Friday, April 11 2014
In the late 1800s, America’s most popular spectator sport wasn’t baseball, boxing, or horseracing—it was competitive walking. Indeed, when a New York arena overbooked, fans rioted.
Friday, April 4 2014
From Benjamin Franklin's hoax about the the death of his rival to Abbie Hoffman’s attempt to levitate the Pentagon to Stephen Colbert’s “news reporting”, pranksters, hoaxers, and con artists use humor to underscore larger, pointed truths about society.
Friday, March 21 2014
In the last 20 years, America’s incarceration rates have risen 500 percent. Sentences are harsh, prisons are overcrowded, life inside is dangerous, and rehabilitation programs don't work. Do we want our prisons to be this way?
Friday, March 14 2014
Sex Scene suggests that what we have come to understand as the sexual revolution of the late '60s and early '70s was actually a media revolution.
Friday, March 7 2014
Victoria Woodhull and Tennessee "Tennie" Claflin -- the most fascinating and scandalous sisters in American history -- were unequaled for their vastly avant-garde crusade for women's fiscal, political, and sexual independence.
Friday, February 21 2014
Martin Luther King, Jr., narrowly escaped a mob attack; protesters were teargassed by state police; Lyndon Johnson refused to intervene; and Stokely Carmichael led the chant that would deﬁne a new kind of civil rights movement: Black Power.
Friday, February 14 2014
Before skyscrapers forever transformed urban landscapes, the conveyance that made them possible had to be created.
Tuesday, February 4 2014
Eraserhead is very much of the same ilk as The Metamorphosis, and could be described to be a dark(er) twin of that novella.
Friday, January 24 2014
While university curriculums are being driven by scientism and market forces, Rodowick argues for the importance of the arts and humanities as transformative, self-renewing cultural legacies.
Tuesday, December 24 2013
How do we reconcile the joyous holiday season with a nagging sensation that it might not be as jolly as it should be?
Friday, December 13 2013
From Star Trek to The X-Files and Buffy the Vampire Slayer to Harry Potter, Twilight, and beyond, Fic sheds light on the widely misunderstood world(s) of fanfiction and how it is reshaping our literary landscape.
Friday, December 6 2013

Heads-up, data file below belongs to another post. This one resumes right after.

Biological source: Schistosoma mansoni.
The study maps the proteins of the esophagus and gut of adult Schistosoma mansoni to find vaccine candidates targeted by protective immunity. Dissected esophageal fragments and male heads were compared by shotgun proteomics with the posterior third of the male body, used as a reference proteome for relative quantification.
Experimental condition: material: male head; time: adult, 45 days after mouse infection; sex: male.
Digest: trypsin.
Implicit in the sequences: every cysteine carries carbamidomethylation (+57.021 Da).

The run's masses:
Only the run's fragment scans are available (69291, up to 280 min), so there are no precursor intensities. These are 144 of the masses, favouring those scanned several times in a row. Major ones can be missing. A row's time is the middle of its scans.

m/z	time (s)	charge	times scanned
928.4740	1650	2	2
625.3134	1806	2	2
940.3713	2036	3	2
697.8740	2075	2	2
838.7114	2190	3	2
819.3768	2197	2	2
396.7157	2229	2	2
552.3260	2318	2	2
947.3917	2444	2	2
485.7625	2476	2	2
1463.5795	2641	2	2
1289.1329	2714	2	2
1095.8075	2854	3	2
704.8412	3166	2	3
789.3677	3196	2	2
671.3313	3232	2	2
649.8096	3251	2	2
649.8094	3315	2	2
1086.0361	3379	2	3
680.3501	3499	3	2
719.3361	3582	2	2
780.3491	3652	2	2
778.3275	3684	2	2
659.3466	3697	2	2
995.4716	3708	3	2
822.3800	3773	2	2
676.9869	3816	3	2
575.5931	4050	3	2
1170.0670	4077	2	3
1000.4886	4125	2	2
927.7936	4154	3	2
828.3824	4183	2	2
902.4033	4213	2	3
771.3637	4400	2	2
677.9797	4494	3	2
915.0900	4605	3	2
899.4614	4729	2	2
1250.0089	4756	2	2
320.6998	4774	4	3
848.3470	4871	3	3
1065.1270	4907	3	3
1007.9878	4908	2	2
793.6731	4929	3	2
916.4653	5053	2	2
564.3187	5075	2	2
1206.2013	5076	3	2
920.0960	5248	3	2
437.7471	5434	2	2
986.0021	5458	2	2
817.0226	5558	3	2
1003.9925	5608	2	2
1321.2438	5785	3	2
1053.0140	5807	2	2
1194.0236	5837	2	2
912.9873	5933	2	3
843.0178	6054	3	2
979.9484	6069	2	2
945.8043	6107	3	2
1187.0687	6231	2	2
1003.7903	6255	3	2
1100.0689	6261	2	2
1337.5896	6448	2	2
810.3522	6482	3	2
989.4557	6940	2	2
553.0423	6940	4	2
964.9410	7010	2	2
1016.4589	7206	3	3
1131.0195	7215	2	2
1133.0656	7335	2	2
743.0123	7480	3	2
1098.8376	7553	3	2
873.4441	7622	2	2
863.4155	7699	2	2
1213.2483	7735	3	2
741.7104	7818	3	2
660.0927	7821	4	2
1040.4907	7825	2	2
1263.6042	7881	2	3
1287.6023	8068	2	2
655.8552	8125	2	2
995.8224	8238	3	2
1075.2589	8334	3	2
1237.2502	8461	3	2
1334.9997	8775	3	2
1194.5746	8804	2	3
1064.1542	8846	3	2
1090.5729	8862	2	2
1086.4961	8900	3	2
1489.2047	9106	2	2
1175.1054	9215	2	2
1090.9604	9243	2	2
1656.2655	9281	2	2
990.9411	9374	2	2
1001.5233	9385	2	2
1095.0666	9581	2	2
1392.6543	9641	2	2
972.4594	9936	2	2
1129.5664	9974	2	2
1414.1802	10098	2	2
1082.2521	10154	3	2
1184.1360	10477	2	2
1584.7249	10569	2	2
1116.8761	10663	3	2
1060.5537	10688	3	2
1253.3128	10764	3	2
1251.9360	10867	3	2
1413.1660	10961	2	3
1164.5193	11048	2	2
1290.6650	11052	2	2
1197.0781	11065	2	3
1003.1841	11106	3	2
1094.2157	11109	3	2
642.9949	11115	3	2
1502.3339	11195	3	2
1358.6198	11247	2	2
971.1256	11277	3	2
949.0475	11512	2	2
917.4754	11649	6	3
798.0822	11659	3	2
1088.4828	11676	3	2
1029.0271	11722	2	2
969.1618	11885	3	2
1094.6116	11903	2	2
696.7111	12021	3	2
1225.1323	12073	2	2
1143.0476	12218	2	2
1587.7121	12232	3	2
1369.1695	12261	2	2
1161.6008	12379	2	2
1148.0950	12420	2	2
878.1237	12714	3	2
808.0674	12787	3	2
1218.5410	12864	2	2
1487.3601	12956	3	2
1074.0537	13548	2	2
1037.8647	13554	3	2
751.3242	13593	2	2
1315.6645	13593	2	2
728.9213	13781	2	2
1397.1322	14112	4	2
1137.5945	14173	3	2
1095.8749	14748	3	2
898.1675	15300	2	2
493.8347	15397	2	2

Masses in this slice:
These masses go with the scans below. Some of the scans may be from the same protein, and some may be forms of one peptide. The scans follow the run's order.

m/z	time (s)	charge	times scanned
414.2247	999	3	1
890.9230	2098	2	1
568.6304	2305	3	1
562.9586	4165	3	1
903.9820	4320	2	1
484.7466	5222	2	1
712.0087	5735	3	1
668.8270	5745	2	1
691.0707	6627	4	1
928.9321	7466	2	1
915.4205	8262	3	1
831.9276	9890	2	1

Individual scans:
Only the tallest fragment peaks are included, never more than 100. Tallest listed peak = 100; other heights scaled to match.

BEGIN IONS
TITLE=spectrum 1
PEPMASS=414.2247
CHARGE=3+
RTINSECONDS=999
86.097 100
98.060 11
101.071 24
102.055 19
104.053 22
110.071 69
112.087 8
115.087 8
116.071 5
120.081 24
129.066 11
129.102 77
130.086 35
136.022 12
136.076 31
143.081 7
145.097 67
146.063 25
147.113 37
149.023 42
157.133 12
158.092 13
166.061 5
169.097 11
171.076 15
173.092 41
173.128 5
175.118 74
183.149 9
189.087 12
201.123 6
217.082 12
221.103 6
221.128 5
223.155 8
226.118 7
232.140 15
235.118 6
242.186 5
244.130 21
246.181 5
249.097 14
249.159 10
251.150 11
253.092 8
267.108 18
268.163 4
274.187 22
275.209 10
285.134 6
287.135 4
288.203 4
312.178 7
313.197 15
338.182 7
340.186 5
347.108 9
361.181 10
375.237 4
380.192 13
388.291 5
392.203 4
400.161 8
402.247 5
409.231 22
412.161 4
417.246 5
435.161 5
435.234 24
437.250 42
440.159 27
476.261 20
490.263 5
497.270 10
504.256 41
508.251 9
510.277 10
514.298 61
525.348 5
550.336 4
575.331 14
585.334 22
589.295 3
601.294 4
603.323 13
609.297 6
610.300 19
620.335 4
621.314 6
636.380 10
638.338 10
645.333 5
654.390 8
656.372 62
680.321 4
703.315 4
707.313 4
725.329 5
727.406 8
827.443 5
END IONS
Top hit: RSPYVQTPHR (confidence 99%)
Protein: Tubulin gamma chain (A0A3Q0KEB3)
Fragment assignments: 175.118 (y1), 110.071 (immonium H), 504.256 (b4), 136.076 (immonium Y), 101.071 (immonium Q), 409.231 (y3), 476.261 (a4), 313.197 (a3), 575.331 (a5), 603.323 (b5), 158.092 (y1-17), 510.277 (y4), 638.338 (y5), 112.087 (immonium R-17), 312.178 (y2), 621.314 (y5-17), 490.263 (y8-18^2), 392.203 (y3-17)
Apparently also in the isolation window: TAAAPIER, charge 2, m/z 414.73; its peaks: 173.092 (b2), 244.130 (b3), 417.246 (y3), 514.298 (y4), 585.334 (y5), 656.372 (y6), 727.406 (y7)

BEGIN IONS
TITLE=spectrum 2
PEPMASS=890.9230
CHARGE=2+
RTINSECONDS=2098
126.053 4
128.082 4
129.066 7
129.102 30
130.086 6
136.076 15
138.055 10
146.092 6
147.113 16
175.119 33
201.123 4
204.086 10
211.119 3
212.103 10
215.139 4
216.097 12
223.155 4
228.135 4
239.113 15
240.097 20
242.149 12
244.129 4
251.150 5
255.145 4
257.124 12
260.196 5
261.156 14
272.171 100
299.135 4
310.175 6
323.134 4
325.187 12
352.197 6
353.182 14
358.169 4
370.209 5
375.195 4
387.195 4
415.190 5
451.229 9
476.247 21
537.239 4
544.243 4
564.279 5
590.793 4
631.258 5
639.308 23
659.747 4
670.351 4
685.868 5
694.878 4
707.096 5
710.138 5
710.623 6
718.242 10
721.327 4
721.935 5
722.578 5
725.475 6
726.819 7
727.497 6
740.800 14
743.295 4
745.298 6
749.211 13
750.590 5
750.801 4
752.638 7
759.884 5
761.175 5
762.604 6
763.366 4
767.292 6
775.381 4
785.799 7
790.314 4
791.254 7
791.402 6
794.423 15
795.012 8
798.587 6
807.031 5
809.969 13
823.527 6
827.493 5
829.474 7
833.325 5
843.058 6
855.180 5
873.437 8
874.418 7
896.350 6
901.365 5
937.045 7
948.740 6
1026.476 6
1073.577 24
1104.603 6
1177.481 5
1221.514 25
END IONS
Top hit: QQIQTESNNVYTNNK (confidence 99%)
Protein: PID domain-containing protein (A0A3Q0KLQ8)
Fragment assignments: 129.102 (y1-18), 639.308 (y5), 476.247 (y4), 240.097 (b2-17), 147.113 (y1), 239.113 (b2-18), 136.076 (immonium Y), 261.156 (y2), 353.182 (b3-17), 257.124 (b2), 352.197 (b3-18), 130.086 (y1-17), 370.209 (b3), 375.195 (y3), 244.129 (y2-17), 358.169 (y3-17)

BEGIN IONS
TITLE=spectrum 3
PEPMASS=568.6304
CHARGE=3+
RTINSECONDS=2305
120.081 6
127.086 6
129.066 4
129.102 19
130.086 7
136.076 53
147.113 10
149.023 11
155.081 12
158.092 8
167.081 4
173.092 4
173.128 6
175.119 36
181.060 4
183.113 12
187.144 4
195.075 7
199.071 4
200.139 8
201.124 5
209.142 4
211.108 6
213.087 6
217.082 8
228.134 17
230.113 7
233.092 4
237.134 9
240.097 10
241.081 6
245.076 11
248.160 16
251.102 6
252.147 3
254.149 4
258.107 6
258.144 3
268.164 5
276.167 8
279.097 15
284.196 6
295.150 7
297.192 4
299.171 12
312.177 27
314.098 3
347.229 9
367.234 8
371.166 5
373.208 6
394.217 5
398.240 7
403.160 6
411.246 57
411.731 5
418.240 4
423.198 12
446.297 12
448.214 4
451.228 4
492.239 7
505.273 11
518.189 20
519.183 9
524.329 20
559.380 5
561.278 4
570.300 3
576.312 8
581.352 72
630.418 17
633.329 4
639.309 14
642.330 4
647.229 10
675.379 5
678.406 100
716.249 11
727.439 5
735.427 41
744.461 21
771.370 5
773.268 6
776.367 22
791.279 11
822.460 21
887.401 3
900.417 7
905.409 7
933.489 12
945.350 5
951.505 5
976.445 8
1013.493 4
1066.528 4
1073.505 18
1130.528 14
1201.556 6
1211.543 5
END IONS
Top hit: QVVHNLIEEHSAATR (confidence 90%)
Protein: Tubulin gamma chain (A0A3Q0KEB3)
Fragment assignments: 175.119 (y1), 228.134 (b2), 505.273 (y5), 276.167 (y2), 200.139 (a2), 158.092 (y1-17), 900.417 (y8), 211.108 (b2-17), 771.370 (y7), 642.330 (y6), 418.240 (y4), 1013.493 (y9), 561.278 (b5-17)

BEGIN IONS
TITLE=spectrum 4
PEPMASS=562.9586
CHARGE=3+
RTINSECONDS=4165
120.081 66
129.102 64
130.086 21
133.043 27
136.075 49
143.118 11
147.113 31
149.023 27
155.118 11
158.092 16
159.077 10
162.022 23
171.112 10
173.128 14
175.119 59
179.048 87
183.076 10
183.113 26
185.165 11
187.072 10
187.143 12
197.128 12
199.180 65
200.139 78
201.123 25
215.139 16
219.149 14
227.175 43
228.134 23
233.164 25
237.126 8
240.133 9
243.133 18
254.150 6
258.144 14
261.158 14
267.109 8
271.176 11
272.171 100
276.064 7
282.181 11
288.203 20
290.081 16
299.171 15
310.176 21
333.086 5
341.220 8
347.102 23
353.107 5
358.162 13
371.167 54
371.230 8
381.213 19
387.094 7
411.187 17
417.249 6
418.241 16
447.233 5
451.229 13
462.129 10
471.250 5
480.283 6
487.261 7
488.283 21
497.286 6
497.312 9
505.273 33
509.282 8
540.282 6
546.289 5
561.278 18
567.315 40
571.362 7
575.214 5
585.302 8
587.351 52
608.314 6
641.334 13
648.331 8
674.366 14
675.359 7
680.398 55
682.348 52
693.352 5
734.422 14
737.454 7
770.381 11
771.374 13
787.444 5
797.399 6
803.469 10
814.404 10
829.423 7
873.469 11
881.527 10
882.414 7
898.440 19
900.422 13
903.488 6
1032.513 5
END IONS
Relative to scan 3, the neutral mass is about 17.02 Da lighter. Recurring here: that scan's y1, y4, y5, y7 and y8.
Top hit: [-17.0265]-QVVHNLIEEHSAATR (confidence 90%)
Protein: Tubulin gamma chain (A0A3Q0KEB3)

Eminent criminologists make a compelling case for why America's 40 year embrace of the punitive spirit has been morally bankrupt and endangered public safety.
Friday, November 8 2013
Controversial and somewhat enigmatic, Richard Pryor’s performances opened up a new world of possibilities, merging fantasy with angry reality in a way that wasn’t just new—it was heretofore unthinkable.
Wednesday, November 6 2013
Bruce Pavitt, co-founder of Sub Pop Records, talks about the early days of Sub Pop, indie culture in the 1980s, and his new book about breaking the most legendary band of the '90s in Europe, Experiencing Nirvana: Grunge in Europe, 1989.
Tuesday, October 29 2013
Ray Davies tries to make sense of his long love-hate relationship with America, the country that both inspired and frustrated him.
Friday, October 25 2013
Novelty remains a central problem of contemporary science and literature—an ever-receding target that, in its complexity and evasiveness, continues to inspire and propel the modern.
Friday, October 18 2013
Merle Haggard’s music helped invent the America we live in today. David Cantwell explores the fascinating contradictions that define not only Haggard’s music and public persona, but the very heart of American culture.
Friday, September 20 2013
Country music singer Patsy Cline embodied the power and appeal of women in country music, and helped open the lucrative industry to future female solo artists.
Friday, September 13 2013
In our postmodern, porn-obsessed culture, vaginas appear to be everywhere, literally or symbolically -- yet they are as silenced as they are objectified. The Vagina examines the paradox of female genitalia through literature, film, TV, visual, and performance art.
Wednesday, September 11 2013
From Roots to Star Trek and well beyond, LeVar Burton says that his time on Reading Rainbow was "the most important thing I've ever done." With a new app to encourage reading, he tells us how its legacy will extend to a whole new generation.